Death may not be the most popular of topics, especially at the first of the year, but it is still all around us. Death does not take a break between semesters. We typically don’t deal well with death in our American culture simply because we don’t like to think about it. Yet, it is a reality we all must face. Whether it is seeing the tragedy of murder on the news, or a more personal touch of experiencing the loss of a loved one, the specter of death haunts us. Death is topic we must confront. As a pastor I do my fair share of funerals. Many families want to just get it all over quickly. More just don’t know what to do, how to act, or even how to feel. The process from death to grave occurs in just a few days. Typically we “enlightened” Westerners give three days for the process of grief. Most employers give only three days of bereavement pay. Most professors at school still want the work in on time. The expectation is that we get this grief thing all over with and move on with our lives as if nothing has happened.
Biblically, grief unfolds over a much longer stretch of time. It takes time to come to grips with what has happened and come to a resolution of the reality of the loss. Emotions need time to come out and be expressed through talking about the deceased, through lots of tears, and through listening to the stories of others about the loved one we no longer have. When, in the Old Testament, Jacob died, an extended time of bereavement occurred where the body was embalmed (a long process in Egyptian culture), a funeral procession ran from Egypt to Israel, and, once at the burial site, a period of thirty days was observed in mourning. Contrasted with our bereavement rituals, it is no wonder that people often exhibit long periods of depression and anger months, sometimes even years after a death of a friend or family member. Sometimes they may drop out of normal routines altogether and are never quite the same.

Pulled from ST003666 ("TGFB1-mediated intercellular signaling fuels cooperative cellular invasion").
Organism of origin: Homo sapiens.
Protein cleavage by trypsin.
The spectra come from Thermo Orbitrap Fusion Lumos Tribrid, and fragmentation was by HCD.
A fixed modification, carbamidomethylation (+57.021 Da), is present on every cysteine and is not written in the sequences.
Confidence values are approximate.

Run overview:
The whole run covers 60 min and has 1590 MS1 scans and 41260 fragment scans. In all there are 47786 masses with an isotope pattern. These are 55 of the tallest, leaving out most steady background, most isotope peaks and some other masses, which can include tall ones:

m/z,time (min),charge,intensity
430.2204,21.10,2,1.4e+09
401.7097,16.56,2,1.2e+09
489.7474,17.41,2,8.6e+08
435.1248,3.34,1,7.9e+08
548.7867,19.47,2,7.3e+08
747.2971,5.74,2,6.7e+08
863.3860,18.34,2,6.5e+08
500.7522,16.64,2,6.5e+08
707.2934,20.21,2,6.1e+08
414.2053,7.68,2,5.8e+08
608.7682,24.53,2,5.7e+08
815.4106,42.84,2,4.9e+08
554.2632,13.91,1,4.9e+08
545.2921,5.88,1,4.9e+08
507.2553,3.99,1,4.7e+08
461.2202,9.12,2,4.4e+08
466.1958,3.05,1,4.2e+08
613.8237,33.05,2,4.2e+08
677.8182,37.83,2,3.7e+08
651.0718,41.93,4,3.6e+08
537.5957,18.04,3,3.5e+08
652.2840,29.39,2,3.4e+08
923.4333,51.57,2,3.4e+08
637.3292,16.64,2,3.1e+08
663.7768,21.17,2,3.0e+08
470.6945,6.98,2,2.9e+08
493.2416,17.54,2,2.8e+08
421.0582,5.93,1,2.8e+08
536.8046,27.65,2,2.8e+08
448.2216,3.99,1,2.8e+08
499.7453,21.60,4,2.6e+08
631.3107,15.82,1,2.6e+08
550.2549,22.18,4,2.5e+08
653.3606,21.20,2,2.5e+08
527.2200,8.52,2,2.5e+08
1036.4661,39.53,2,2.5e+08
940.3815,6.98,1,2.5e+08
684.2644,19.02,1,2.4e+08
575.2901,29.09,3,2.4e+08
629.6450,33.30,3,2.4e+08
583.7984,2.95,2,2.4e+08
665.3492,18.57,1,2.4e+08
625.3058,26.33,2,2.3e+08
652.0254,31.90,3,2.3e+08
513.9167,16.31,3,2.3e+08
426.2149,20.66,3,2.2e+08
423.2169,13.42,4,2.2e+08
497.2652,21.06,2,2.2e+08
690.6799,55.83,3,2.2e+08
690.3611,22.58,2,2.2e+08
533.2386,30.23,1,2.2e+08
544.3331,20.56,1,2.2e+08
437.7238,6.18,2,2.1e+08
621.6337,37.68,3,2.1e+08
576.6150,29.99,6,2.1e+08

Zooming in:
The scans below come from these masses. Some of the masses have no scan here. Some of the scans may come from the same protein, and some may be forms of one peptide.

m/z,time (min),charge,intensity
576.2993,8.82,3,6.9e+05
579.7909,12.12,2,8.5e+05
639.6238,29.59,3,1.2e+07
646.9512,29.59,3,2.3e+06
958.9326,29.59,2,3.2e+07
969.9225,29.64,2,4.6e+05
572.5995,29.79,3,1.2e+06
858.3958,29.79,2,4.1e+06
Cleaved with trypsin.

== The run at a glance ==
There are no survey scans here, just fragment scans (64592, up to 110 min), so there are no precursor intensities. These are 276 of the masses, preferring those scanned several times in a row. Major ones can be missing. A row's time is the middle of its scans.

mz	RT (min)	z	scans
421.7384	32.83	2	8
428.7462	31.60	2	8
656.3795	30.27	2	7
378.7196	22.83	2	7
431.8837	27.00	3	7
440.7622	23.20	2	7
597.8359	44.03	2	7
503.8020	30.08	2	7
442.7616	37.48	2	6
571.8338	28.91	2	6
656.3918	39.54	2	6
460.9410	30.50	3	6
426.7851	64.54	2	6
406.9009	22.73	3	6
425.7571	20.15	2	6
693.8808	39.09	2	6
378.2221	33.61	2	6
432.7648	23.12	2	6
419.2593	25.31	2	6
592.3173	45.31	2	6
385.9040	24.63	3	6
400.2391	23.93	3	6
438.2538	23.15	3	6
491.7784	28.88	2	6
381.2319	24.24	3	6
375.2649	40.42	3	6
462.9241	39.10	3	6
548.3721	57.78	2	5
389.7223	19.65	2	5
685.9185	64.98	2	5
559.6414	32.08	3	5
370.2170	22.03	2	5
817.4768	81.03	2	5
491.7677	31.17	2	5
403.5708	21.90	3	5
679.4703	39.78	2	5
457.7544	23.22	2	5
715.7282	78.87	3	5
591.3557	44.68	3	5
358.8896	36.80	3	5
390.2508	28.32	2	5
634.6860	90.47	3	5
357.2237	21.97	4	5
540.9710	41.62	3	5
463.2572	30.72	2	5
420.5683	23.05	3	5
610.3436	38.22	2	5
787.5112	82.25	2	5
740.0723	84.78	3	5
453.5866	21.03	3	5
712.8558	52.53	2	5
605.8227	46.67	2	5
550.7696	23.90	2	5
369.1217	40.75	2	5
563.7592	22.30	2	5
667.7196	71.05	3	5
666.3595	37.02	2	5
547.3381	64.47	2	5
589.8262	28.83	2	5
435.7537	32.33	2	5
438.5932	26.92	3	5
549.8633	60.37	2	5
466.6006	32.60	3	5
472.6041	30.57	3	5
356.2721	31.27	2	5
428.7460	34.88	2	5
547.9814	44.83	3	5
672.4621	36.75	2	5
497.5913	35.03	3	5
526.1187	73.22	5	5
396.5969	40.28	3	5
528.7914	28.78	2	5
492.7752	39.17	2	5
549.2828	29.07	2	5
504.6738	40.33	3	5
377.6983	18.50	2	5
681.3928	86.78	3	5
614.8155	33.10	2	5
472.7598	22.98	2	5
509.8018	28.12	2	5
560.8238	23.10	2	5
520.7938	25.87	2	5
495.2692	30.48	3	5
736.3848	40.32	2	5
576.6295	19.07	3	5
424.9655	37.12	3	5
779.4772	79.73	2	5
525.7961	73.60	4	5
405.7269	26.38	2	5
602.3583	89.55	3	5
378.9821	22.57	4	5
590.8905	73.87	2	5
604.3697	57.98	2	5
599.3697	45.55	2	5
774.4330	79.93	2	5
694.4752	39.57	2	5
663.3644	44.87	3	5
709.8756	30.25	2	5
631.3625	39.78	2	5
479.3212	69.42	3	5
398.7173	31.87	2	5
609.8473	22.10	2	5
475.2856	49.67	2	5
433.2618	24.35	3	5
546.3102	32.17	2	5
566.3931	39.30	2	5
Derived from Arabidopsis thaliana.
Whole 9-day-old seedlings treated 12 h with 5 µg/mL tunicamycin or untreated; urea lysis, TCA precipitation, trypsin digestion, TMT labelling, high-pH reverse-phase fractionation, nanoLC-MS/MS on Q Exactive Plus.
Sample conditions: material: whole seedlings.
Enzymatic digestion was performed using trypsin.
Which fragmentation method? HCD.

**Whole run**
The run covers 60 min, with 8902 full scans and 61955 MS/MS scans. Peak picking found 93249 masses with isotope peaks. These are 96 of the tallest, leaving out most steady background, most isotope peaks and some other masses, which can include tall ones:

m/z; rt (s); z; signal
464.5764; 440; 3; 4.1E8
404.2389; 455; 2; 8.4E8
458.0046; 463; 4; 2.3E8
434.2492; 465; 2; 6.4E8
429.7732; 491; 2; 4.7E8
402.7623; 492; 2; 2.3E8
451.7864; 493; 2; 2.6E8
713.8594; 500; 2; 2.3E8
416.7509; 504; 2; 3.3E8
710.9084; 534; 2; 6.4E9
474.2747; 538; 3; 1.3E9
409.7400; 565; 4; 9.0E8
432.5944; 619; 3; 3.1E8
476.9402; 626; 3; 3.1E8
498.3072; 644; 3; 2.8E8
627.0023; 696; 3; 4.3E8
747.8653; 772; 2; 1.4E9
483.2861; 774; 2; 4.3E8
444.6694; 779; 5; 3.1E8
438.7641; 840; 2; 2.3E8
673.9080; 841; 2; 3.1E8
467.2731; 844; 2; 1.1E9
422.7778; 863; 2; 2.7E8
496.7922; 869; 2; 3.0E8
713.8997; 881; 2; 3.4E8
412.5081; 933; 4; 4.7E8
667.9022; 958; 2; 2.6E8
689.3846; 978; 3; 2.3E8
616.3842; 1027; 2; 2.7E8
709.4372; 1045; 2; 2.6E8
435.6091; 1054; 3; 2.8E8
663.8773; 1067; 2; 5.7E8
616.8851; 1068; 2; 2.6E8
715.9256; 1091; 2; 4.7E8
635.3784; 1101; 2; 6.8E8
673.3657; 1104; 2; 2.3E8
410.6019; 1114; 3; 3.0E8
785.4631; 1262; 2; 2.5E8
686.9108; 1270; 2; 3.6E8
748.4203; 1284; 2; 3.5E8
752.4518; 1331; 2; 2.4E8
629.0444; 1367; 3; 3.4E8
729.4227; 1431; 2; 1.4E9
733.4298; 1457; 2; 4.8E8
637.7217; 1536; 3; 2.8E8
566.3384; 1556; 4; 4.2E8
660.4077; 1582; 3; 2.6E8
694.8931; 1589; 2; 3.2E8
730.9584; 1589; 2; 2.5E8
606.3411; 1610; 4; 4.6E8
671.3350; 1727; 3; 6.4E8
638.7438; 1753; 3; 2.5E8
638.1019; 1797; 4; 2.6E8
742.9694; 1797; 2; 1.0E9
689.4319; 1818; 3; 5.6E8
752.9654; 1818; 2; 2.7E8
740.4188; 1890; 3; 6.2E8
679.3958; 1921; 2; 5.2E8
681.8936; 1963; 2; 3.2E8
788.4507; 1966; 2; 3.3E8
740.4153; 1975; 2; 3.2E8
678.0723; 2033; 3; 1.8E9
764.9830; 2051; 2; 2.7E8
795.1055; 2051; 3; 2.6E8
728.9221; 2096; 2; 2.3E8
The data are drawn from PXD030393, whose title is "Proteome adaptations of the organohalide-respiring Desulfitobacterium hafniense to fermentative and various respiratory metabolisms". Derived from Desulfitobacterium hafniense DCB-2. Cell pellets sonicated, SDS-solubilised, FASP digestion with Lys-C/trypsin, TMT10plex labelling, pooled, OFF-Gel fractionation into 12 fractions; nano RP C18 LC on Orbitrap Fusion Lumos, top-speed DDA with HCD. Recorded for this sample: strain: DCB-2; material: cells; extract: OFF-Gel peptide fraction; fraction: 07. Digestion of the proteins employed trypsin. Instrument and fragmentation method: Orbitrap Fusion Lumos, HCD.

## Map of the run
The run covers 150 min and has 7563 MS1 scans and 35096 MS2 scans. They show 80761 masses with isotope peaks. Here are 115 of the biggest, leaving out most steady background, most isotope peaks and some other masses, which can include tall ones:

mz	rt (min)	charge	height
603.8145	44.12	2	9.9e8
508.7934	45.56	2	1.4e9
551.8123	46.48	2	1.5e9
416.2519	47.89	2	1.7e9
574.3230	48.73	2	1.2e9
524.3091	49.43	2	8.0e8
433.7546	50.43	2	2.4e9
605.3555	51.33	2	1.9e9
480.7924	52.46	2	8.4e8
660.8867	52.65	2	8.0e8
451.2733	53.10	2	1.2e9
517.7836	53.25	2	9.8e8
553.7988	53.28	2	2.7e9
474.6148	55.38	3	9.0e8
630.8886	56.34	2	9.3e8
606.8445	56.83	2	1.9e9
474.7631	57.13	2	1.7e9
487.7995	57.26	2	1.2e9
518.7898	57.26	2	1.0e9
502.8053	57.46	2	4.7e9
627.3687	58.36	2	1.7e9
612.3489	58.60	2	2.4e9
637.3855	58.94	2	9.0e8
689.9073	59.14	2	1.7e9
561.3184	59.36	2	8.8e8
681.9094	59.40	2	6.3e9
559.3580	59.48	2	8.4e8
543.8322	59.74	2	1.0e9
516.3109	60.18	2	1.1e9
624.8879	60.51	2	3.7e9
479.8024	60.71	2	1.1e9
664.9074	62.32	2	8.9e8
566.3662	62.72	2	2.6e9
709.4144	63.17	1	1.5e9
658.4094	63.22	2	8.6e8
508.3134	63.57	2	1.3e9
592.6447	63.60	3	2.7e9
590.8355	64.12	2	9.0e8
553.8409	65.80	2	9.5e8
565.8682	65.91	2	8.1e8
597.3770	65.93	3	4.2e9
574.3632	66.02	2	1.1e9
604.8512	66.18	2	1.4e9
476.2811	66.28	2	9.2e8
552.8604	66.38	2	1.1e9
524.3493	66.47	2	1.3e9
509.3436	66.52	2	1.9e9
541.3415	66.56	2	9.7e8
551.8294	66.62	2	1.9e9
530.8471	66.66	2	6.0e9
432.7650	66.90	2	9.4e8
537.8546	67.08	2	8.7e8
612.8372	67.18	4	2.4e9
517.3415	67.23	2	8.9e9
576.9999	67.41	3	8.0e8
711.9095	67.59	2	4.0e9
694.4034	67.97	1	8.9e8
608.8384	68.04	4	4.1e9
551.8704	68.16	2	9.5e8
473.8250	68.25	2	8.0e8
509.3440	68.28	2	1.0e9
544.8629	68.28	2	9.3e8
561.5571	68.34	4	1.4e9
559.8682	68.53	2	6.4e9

Our well-meaning words to the bereaved can also add to the suppression of emotions. When words are offered that God works for the good of the death, that we can be joyful despite our loss because of heaven, or that it is time to move on and put the past behind us, we can unwillingly short circuit the needed process of grief, leaving the bereaved feeling guilty for not being able to cope better with the loss. Everyone’s grief is personal, and everyone must have another who will offer a listening ear. Deeds often say much more than words for the bereaved. Bringing meals, helping with the dishes or laundry, or taking the dog for a walk are all examples of mercy and love that speak volumes to those experiencing loss.
So, let’s not avoid death. Let’s embrace it. Let’s feel the full range of pain that is inevitable in such a loss. For, through the process of grief we can better experience the solidarity of identifying with the suffering Savior of our souls, and we can be agents of God’s grace to the hurting. It is through these needs met that a grief observed can bring people to know Jesus and the power of salvation.